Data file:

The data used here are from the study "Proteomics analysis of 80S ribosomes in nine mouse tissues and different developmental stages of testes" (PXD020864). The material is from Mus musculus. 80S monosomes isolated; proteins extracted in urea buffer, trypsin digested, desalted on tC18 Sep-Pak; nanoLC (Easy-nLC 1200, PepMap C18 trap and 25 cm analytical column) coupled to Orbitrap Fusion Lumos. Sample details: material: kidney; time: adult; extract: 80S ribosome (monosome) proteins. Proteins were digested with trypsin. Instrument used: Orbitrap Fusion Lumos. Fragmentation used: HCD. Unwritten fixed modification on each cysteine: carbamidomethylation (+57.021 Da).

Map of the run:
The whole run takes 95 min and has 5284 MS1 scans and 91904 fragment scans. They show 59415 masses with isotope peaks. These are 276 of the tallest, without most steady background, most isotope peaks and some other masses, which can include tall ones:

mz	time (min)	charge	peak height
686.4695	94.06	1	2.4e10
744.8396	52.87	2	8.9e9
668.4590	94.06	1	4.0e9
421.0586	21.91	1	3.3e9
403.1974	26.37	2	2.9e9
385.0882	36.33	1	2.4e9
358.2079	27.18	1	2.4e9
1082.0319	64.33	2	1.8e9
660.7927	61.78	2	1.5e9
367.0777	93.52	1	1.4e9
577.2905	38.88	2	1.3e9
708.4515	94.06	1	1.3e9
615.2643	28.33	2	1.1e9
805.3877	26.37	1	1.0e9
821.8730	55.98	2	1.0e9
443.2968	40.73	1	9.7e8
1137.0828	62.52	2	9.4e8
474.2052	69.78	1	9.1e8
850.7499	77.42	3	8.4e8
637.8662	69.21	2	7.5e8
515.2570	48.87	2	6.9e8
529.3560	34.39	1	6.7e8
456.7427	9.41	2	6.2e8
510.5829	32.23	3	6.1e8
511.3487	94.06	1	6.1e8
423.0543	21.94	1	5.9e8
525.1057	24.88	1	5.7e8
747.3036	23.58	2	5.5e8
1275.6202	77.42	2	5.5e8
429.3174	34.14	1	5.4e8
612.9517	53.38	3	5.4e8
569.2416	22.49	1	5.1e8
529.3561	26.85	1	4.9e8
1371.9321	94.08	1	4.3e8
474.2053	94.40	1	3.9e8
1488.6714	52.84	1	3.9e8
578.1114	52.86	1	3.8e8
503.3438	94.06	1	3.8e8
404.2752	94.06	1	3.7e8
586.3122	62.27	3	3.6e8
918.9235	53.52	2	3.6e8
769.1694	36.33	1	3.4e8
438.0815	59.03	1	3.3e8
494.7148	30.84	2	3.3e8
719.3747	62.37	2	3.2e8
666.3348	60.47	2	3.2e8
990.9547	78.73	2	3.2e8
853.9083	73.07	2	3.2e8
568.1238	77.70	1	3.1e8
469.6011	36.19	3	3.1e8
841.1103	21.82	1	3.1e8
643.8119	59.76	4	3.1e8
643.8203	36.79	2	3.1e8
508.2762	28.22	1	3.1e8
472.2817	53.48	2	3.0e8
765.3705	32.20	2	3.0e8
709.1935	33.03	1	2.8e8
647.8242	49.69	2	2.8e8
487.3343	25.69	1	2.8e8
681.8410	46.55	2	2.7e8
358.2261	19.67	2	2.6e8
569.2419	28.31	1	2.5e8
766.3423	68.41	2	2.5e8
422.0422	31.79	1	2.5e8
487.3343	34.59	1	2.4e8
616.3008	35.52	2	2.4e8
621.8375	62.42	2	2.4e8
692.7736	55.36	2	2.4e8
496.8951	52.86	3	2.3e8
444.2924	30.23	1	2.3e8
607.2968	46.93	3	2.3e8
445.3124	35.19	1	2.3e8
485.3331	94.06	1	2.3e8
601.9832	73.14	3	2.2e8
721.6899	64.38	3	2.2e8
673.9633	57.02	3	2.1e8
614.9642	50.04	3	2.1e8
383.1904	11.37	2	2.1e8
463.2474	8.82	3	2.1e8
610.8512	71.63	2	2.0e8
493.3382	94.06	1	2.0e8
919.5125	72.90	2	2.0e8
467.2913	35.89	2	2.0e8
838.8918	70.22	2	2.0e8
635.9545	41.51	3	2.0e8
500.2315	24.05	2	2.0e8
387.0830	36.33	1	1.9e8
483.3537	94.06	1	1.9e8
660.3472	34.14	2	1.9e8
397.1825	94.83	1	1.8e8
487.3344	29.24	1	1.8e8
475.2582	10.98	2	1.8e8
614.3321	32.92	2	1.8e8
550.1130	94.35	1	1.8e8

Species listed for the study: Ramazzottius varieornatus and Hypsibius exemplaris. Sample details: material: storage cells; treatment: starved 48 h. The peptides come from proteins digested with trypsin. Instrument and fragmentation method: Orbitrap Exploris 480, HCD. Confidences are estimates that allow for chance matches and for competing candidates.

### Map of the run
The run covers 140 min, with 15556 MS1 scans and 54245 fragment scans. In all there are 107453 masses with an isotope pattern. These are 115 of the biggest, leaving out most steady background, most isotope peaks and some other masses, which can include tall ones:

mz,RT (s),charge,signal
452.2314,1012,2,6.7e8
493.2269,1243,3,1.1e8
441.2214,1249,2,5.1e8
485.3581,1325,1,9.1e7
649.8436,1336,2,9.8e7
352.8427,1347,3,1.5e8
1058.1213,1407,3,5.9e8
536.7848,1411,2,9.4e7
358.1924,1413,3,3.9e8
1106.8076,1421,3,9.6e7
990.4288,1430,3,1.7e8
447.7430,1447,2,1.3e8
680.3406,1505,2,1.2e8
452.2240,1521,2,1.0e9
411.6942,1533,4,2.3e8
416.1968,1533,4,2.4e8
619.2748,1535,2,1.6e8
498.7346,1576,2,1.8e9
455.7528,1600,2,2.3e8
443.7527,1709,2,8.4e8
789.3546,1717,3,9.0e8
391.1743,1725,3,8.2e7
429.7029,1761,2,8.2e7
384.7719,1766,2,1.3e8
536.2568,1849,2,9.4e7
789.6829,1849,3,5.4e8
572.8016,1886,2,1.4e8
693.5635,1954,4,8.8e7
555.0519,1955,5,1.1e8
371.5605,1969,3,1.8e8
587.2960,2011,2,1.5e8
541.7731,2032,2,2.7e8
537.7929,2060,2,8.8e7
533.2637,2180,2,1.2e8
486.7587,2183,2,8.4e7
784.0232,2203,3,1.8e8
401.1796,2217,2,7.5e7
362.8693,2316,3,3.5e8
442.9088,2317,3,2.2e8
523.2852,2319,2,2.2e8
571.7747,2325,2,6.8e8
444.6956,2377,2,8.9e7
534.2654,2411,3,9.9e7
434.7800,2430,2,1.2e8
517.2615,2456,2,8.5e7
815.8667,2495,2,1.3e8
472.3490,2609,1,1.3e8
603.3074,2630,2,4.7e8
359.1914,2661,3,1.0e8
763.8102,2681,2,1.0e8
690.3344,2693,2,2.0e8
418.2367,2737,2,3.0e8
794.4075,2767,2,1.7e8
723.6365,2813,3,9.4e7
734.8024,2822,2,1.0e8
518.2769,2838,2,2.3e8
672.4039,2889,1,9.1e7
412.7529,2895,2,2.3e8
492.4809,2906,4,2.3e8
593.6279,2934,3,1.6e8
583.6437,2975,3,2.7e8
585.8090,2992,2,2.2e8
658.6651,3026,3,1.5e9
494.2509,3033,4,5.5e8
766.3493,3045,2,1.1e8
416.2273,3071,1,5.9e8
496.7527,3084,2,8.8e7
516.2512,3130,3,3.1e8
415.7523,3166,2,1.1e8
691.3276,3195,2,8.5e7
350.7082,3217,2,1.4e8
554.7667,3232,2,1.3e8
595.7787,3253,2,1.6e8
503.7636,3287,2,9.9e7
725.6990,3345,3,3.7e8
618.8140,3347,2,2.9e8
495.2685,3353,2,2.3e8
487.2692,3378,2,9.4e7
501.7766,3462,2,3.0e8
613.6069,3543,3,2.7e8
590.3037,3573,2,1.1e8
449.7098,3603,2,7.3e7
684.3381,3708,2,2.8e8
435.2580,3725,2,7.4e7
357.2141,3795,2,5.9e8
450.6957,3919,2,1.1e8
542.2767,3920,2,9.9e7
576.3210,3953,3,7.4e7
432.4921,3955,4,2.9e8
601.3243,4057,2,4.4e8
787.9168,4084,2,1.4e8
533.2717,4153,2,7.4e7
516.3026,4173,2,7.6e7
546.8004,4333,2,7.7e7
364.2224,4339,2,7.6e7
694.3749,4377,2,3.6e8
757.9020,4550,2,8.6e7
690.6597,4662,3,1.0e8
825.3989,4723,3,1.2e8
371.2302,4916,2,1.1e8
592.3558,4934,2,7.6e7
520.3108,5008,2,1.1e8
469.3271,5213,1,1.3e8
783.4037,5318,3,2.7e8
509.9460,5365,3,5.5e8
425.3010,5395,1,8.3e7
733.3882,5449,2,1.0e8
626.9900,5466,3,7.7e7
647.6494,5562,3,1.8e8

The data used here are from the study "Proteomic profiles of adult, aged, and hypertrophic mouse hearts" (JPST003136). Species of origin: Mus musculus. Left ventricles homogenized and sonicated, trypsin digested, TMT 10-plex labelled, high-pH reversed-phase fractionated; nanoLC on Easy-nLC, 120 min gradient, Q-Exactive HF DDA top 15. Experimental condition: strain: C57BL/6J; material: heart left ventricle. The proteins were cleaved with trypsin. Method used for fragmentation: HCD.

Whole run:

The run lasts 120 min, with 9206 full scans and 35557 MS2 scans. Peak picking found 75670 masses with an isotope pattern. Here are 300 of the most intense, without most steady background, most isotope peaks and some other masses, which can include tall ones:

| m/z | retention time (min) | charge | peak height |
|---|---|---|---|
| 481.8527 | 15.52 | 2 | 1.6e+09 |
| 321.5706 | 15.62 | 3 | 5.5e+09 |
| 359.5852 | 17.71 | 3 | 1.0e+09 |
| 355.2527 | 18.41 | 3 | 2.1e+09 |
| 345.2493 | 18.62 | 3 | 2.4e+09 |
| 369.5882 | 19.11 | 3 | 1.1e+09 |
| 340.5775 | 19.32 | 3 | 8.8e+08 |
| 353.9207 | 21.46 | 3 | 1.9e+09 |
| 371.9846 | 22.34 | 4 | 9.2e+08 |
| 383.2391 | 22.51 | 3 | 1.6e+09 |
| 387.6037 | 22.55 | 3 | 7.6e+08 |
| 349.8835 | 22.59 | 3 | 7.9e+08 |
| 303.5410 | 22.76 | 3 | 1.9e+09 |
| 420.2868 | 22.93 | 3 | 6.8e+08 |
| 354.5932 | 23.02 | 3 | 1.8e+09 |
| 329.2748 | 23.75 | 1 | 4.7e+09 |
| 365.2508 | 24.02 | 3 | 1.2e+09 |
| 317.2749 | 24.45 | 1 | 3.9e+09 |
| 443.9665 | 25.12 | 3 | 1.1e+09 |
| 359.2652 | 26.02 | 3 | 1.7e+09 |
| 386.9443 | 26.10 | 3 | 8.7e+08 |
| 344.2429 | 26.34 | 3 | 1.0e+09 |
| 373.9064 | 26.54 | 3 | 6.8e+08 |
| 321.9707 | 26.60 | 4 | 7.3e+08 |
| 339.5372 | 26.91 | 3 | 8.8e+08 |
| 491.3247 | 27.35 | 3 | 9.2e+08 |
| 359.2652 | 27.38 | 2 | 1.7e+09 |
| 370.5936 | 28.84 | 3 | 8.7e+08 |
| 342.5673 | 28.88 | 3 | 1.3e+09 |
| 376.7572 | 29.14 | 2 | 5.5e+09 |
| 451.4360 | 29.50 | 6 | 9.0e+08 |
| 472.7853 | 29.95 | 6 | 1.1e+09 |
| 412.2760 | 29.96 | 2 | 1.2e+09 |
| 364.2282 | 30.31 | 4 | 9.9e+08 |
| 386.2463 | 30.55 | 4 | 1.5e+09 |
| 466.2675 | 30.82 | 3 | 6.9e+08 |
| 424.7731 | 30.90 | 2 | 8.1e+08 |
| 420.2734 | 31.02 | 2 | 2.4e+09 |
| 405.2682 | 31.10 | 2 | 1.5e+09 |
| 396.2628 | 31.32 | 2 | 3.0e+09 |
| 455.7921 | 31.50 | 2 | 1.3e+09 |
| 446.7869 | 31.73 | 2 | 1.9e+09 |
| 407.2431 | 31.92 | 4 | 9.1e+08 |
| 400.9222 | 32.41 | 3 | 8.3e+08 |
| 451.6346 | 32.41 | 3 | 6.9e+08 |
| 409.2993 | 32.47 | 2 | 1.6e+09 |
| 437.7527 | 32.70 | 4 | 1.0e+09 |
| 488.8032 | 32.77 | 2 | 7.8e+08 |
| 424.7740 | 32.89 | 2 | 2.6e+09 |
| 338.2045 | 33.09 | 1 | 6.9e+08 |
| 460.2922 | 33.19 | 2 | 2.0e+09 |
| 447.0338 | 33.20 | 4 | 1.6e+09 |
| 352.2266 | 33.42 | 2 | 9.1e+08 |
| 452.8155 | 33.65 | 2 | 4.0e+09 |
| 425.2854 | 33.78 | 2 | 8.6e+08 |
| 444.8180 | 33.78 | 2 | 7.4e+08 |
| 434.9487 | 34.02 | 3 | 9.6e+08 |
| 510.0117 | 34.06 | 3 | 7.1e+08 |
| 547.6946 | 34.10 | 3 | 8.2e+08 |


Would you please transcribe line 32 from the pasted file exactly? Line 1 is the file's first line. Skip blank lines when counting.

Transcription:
747.3036	23.58	2	5.5e8